Journal of Public Transportation Article in Volume 9, Issue 2 by Rabi G. Mishalani, Mark M. McCord, John Wirtz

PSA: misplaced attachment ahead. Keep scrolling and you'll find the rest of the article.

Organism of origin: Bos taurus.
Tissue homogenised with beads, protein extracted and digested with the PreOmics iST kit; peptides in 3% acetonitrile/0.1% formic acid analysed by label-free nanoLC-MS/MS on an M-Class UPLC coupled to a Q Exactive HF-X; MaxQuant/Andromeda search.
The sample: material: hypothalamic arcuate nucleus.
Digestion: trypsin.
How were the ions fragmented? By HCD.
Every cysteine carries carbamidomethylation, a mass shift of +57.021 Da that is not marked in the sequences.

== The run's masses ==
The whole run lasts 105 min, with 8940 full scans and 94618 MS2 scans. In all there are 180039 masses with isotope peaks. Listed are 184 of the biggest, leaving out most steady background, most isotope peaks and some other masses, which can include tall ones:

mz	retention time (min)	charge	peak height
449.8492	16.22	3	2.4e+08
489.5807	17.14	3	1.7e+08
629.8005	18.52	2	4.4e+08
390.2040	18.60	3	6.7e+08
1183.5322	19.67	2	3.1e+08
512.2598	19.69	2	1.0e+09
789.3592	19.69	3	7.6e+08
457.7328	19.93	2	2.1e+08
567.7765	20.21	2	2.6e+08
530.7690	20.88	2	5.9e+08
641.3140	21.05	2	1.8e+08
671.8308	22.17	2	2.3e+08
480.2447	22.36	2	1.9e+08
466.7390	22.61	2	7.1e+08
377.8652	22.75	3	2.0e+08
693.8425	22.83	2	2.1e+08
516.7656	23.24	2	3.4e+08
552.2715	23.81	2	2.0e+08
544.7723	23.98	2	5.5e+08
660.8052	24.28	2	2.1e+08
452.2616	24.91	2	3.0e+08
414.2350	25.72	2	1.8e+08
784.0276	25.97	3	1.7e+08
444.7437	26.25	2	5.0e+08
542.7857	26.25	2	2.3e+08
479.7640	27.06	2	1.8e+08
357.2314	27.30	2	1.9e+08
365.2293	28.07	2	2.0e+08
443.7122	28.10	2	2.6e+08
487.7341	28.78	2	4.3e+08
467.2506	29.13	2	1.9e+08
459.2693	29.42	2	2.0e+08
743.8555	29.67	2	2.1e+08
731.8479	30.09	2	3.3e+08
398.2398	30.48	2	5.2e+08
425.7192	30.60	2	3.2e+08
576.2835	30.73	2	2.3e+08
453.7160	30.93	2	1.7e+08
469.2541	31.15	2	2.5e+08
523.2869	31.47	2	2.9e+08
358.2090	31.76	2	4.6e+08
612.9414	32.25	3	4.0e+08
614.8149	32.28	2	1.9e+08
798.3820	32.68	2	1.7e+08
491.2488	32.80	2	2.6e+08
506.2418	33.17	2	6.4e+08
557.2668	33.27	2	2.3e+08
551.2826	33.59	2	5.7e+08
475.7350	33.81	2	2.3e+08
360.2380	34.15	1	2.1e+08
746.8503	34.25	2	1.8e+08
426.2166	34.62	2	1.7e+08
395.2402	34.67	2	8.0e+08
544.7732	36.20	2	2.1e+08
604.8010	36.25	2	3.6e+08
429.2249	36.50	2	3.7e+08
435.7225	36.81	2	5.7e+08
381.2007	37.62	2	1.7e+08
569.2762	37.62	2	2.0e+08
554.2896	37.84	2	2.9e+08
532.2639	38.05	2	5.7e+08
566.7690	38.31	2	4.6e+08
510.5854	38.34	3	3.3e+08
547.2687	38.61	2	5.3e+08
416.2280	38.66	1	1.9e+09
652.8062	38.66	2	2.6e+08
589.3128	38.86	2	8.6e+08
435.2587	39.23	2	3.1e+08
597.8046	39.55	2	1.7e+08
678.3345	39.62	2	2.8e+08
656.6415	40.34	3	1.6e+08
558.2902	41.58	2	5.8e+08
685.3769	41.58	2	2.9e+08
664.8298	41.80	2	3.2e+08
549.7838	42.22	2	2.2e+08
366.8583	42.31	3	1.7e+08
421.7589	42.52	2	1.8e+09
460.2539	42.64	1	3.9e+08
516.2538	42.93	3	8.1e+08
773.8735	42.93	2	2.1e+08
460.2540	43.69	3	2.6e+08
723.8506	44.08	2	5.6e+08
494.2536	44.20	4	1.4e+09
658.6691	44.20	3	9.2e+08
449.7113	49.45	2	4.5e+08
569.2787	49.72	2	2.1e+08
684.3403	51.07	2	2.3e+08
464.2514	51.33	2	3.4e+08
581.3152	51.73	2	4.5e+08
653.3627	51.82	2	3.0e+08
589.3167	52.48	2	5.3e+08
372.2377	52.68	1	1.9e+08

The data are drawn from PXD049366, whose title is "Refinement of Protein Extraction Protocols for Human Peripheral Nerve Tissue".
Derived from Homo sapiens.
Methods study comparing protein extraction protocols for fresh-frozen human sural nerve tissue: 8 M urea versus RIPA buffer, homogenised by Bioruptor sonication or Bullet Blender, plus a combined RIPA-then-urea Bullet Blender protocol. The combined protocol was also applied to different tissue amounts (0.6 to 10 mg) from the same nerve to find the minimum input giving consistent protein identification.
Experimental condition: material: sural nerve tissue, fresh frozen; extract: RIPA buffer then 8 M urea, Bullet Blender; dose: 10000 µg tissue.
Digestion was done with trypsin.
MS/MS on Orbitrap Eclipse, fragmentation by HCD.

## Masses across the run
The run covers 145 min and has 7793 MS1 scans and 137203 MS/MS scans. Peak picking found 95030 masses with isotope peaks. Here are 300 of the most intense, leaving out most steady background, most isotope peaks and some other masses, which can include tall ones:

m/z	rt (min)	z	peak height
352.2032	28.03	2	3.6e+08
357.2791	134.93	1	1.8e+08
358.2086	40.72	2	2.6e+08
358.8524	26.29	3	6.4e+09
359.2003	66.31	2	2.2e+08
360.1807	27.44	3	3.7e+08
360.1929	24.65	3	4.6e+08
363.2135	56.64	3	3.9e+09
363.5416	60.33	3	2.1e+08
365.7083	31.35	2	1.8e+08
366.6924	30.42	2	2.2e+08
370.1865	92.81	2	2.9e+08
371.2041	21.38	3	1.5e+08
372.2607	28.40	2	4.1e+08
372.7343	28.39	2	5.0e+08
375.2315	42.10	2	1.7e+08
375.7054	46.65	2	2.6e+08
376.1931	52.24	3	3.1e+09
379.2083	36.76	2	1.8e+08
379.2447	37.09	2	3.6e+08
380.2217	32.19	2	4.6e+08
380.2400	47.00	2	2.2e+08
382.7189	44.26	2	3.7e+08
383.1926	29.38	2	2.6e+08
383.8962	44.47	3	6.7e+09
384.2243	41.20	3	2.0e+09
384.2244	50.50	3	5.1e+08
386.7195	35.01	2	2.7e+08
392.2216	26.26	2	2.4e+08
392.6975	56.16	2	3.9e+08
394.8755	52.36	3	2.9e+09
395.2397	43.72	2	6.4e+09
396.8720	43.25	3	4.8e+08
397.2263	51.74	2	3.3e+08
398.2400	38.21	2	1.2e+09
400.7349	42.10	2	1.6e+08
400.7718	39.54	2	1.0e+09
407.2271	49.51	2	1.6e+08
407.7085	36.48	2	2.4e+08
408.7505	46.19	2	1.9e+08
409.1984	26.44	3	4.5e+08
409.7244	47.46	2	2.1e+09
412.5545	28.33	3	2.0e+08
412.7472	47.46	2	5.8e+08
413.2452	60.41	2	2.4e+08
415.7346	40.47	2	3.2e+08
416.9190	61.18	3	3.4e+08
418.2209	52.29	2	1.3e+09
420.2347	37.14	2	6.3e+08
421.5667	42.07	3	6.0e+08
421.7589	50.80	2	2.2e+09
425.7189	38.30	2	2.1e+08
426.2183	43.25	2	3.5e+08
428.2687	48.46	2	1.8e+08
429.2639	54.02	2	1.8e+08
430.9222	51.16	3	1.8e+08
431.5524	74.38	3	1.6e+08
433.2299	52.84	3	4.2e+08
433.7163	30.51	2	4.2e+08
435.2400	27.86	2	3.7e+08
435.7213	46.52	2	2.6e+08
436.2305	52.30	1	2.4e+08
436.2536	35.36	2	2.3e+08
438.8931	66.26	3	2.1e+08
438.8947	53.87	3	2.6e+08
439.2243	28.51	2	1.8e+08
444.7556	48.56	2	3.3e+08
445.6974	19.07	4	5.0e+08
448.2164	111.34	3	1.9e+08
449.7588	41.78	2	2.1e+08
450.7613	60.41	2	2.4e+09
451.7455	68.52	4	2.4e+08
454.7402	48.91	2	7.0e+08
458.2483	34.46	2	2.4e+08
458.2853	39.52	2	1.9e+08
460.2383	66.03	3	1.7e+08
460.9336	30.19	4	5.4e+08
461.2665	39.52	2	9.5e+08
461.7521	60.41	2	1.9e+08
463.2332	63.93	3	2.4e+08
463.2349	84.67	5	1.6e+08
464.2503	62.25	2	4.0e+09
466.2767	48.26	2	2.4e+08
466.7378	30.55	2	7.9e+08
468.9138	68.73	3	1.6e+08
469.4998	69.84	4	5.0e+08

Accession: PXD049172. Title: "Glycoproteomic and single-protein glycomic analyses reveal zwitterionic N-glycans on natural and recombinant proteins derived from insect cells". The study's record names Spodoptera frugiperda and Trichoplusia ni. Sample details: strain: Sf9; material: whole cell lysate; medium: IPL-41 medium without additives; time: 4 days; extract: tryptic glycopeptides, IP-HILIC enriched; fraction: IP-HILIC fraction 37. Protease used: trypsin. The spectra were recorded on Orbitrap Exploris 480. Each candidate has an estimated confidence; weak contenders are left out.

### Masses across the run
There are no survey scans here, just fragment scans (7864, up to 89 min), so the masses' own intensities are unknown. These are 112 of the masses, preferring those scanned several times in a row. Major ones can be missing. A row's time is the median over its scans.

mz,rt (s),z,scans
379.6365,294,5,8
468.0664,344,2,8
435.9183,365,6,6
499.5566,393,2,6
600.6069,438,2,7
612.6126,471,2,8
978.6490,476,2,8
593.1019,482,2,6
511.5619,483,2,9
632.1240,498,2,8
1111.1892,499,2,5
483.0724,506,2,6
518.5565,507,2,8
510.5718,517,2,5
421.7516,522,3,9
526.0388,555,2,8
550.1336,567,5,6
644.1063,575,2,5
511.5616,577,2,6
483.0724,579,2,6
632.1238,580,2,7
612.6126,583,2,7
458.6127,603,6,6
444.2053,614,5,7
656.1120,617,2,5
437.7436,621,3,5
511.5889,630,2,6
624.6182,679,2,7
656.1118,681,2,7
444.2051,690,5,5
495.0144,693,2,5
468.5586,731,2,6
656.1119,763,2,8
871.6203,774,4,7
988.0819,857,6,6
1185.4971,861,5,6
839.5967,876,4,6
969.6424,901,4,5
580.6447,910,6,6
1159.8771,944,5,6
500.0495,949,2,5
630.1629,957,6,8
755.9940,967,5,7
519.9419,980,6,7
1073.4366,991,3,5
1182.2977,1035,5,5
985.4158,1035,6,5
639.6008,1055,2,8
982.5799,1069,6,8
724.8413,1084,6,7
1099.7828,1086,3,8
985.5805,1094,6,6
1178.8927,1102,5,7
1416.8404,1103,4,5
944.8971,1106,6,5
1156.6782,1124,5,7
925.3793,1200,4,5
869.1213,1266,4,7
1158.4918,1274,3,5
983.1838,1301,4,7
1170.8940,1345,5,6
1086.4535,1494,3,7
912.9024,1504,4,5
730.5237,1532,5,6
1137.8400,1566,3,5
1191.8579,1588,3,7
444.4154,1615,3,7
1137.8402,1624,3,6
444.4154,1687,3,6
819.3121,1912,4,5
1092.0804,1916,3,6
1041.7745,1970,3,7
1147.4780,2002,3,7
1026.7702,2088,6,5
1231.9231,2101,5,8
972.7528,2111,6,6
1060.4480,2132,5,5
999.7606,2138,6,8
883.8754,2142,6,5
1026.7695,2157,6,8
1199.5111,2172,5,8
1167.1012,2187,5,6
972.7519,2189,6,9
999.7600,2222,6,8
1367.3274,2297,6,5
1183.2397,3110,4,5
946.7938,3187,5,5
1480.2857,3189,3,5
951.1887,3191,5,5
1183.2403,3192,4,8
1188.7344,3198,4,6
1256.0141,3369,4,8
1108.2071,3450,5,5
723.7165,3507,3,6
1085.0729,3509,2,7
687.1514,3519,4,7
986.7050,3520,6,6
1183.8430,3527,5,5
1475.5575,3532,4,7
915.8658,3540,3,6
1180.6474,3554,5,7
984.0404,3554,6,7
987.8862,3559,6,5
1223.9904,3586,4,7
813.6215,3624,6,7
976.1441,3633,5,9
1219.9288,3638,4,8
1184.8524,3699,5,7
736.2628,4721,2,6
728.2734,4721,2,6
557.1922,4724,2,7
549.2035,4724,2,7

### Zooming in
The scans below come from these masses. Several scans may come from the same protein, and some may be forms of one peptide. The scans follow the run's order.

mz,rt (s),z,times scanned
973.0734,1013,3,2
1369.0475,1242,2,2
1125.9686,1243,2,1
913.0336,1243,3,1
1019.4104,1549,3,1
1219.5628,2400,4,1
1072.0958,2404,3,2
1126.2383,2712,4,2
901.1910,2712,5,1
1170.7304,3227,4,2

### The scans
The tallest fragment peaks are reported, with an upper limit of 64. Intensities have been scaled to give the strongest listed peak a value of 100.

This study quantifies the relationship between perceived and actual waiting times experienced by passengers awaiting the arrival of a bus at a bus stop. Understanding such a relationship would be useful in quantifying the value of providing realtime information to passengers on the time until the next bus is expected to arrive at a bus stop. Data on perceived and actual passenger waiting times, along with socioeconomic characteristics, were collected at bus stops where no real-time bus arrival information is provided, and relationships between perceived and actual waiting times are estimated. The results indicate that passengers do perceive time to be greater than the actual amount of time waited. However, the hypothesis that the rate of change of perceived time does not vary with respect to the actual waiting time could not be rejected (over a range of 3 to 15 minutes). Assuming that a passenger’s perceived waiting time is equal to the actual time when presented with accurate real-time bus arrival information, the value of the eliminated additional time is assessed in the form of reduced vehicle hours per day resulting from a longer headway that produces the same mean passenger waiting time. The eliminated additional time is also assessed in the form of uncertainty in the headway resulting in the same extra waiting time. Naturally, such benefits of passenger information can only be confirmed when the actual effect of information on the perception of waiting time is quantified. View the full article or the entire Journal issue.